In the introduction to her latest book, Canadian poet Heather Grace Stewart describes what follows as ‘my small adventure’. In many ways, that’s a fair enough opening gambit. As she’s shown in Leap and Where The Butterflies Go, Heather is an accomplished and supple lyricist of the everyday and of the small miracles and telling moments which interrupt its routines (that some of these moments are also recorded in the poet’s own photographs is a bonus).
In this new collection, ‘Bookmarks’ is a finely honed example: a guitar sitting against a wall becomes ‘a bright reminder of/easier days’, but this souvenir of a personal belle époque is set against ordinary household chores – leaves being raked up outdoors, ‘the laundry,/left to fold’ – before the mood shifts and, outside, the sound of ‘laughter is the song/that fills/our sunlit yard.’ It’s a poem of only seventeen short lines, but it unpacks its momentary domestic occasion with the simplicity, precision and resonances of a pointillist interior. Similarly, ‘No Matter’ rises from its kitchen occasion to a dance ‘through the rainstorms/in this beautiful mess of a home’; while ‘Marilyn’ plays out a ‘little silly’ fantasy between ‘her Knight with Shining Briefcase’ coming home from work and ‘his spaghetti-stained/pinup girl gone wrong’ amongst ‘overpriced groceries, bills long overdue’ and ‘dinner thawing like their days’.
However, as the declaration of independence in opening poem ‘Enough’ puts it, ‘I am not my Facebook, my blog, or any of my Tweets,/I am not my purse, my shoes or my unmade bed’, and Heather’s palette extends way beyond these well-wrought vignettes. For a start, many of these poems are themselves shadowed by darker thoughts and suggestions, an often unspecified ‘dark matter’ – as in ‘I Melt’ with its plea to ‘let’s hold onto this picture’; in ‘On Days Like This’ with its admission ‘Sometimes I hold on/too tight’; or, more openly, in the first couplet of the William Carlos Williams-echoing ‘Maybe It’s Your Love’: ‘Maybe it’s your love/and all this death around us.’ Death haunts other poems, too – poignantly in poems about her daughter like ‘She Drew Me a Sky’ and ‘The Present’, and in the beautifully simple aubade and love poem which ends – and in many ways draws together – the themes of the whole collection, ‘Longer’:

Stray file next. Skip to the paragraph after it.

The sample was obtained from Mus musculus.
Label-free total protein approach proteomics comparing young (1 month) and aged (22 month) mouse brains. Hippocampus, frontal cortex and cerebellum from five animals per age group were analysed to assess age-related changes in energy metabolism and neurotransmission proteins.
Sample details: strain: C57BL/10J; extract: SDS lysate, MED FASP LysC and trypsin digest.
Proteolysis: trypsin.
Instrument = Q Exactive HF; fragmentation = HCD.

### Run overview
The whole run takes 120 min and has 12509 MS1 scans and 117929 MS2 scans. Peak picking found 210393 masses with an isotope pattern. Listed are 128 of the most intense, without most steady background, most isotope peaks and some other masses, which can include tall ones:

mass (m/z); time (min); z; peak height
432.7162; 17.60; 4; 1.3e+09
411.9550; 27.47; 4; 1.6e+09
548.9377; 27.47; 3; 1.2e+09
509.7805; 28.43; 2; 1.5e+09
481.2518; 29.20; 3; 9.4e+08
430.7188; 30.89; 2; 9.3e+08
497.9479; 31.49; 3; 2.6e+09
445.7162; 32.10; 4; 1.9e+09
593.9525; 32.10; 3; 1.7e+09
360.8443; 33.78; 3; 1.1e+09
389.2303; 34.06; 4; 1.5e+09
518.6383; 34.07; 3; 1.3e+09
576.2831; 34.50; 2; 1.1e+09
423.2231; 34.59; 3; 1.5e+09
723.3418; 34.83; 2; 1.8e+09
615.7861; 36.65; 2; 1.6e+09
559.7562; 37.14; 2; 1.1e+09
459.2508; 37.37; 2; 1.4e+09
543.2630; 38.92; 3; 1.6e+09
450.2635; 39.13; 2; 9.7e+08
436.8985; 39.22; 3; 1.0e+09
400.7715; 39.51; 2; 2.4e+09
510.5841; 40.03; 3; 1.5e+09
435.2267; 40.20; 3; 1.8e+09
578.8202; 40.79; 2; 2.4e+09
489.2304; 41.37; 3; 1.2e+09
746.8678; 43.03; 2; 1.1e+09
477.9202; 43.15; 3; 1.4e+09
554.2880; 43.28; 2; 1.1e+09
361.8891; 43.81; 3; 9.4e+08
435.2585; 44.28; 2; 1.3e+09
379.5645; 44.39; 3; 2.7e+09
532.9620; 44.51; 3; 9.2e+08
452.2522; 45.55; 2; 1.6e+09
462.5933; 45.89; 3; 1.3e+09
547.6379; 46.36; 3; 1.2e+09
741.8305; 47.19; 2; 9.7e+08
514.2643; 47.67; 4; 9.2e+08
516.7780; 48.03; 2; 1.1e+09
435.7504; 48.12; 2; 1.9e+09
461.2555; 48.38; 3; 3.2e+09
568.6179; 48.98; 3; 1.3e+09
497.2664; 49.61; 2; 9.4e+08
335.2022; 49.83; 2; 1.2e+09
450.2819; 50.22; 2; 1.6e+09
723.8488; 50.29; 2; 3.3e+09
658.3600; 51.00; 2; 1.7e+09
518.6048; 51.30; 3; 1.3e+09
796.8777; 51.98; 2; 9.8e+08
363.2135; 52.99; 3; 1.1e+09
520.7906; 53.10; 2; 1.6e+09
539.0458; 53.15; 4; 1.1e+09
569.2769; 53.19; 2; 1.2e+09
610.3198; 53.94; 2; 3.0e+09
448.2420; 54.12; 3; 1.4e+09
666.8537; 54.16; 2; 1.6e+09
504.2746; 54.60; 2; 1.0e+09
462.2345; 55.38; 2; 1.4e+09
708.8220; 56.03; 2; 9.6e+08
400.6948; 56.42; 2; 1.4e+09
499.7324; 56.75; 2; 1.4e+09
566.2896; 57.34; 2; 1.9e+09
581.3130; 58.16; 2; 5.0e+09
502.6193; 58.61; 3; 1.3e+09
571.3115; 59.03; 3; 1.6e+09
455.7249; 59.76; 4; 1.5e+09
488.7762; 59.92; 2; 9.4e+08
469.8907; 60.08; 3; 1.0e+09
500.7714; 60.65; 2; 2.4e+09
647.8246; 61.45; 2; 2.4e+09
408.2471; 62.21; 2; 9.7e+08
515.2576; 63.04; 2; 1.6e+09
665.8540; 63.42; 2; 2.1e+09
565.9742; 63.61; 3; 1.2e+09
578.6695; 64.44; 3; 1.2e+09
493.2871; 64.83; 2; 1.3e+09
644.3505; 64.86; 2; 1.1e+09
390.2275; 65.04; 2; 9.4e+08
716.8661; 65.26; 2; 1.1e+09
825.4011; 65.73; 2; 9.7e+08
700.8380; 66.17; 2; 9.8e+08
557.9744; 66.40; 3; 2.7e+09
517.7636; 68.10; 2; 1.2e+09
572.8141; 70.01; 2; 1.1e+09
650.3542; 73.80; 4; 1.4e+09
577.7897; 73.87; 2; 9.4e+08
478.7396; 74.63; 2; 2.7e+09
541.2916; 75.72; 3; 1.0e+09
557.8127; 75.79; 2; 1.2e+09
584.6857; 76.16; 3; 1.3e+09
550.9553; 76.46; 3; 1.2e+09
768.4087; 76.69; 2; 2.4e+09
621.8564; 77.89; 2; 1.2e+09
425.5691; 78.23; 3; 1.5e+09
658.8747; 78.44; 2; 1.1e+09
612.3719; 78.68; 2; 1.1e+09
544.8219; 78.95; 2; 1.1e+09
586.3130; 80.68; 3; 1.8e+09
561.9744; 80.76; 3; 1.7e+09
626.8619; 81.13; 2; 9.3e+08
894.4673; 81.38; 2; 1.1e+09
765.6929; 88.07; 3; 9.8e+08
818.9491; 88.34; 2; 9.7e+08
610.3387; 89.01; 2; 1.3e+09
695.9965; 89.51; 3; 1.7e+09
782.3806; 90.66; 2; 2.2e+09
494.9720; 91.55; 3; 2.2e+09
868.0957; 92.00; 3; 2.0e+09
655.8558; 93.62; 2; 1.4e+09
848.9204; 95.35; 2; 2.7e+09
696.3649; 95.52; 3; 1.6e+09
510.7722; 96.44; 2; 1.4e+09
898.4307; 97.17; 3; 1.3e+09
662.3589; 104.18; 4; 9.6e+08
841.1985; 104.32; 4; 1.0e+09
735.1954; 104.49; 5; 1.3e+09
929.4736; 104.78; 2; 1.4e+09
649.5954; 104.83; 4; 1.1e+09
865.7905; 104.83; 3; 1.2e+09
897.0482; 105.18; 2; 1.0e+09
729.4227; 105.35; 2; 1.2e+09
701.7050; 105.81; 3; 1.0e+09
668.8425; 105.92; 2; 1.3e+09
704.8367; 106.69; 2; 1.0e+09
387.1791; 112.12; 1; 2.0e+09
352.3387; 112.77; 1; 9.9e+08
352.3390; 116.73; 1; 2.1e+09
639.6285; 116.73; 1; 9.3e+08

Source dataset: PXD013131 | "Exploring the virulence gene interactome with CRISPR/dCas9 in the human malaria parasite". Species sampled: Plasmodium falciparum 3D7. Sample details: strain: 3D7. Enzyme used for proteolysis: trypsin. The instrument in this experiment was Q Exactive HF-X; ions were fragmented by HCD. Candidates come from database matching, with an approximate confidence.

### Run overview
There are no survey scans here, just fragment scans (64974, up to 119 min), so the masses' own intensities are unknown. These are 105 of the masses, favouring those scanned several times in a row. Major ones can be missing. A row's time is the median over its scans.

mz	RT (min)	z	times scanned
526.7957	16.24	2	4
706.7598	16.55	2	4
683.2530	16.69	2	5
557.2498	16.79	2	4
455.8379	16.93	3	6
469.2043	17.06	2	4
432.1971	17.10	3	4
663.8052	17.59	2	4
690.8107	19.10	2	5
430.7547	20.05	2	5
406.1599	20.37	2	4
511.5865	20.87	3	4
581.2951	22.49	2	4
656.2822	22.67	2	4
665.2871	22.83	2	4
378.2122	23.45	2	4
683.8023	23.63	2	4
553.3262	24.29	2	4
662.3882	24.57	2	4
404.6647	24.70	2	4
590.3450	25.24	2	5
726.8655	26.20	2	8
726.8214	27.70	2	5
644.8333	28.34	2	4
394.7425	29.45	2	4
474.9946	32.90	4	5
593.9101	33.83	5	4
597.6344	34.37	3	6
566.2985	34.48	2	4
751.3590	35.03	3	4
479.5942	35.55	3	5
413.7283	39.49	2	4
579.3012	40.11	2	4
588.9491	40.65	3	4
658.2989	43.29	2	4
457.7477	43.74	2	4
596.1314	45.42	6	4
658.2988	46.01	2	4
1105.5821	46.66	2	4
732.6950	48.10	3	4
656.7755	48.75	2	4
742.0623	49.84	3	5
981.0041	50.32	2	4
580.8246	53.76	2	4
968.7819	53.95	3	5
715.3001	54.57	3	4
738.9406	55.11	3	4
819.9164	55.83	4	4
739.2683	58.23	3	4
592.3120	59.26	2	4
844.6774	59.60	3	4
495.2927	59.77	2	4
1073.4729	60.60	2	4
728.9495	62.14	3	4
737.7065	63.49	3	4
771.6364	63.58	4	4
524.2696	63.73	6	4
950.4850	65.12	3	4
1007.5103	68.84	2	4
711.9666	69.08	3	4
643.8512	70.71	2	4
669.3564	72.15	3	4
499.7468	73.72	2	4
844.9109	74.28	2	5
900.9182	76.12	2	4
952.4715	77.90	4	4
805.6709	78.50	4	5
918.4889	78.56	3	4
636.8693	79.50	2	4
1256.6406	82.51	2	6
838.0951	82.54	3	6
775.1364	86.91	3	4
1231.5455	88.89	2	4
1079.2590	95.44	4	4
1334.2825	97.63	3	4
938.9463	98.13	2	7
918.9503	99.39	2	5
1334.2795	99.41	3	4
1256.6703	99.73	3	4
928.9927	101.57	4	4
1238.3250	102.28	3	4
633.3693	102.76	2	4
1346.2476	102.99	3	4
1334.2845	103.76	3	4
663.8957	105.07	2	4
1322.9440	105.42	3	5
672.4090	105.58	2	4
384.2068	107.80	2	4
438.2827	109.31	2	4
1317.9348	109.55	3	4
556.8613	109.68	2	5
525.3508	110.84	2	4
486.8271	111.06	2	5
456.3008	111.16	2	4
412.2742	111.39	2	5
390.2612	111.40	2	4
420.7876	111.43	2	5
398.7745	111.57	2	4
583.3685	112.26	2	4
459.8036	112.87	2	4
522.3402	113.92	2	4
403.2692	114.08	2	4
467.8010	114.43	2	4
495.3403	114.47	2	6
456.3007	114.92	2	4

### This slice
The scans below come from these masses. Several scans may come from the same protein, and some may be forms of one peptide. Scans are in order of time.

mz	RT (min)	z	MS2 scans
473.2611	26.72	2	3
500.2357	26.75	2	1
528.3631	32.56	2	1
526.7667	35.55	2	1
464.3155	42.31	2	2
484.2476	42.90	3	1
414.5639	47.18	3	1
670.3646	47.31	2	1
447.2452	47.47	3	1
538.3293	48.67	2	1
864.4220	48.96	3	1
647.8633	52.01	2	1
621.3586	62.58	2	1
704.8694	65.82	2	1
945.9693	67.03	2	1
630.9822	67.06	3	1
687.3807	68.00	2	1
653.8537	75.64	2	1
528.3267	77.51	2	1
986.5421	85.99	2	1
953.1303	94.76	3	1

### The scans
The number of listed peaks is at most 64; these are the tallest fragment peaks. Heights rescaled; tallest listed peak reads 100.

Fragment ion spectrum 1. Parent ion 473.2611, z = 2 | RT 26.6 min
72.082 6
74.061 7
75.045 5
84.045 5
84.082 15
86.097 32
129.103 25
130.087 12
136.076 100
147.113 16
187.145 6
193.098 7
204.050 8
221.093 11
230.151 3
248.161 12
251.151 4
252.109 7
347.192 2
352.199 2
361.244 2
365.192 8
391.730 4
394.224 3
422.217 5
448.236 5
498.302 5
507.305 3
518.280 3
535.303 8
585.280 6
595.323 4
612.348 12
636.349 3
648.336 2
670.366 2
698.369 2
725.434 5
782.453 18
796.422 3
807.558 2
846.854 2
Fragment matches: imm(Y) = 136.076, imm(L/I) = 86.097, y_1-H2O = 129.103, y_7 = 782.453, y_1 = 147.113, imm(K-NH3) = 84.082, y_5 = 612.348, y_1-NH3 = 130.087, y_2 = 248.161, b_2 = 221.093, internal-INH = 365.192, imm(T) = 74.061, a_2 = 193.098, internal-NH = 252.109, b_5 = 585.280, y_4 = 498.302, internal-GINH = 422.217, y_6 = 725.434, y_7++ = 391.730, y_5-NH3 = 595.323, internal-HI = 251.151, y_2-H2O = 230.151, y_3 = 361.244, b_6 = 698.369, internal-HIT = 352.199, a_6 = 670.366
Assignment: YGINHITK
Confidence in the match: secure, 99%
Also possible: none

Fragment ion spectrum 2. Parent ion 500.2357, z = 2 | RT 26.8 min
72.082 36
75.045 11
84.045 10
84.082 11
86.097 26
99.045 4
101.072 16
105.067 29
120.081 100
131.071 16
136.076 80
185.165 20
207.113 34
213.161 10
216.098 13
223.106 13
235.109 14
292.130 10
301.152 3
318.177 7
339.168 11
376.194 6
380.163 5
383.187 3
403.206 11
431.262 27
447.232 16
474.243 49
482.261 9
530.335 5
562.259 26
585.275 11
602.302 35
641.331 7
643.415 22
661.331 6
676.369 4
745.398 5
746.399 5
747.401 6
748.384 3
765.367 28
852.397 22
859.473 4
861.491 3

the humming fridge,
morning traffic –
The dead, they whisper:
No work that will not wait
Perhaps more so even than her previous collections, however, Carry On Dancing expands into poetry which addresses issues ranging from bullying (‘Words’) to gun law (‘Guns’: ‘the laughable laws/the ones that get made/and unmade/like an antique bed’) and war (‘Unrest’), whilst also demonstrating both Heather’s playful wit – ‘Kindlus Interruptus’, ‘Twaiku’ and a number of snappy ‘he said/she said’ dialogue poems – and fashioning of longer, more overtly performance-y style humorous and/or satirical pieces like ‘Boobies’ and ‘Should I Ever Become THAT Poet’.
All told, in fact, Carry On Dancing reveals Heather to be a poet who has very much come into her stride, leaving images and moments to speak (more than) themselves, but also confidently deploying a repertoire of styles and forms, from haiku and sometimes acerbic, sometimes aphoristic apercus to polished lyric, and deftly building ambiguities and embedded puns into the most seemingly direct turns of phrase: ‘with wired words they will write/my legacy, and get it wrong’; ‘she said yes,/no hesitation’. Perhaps Carry On Dancing doesn’t represent quite such a small adventure after all. (Tom Phillips)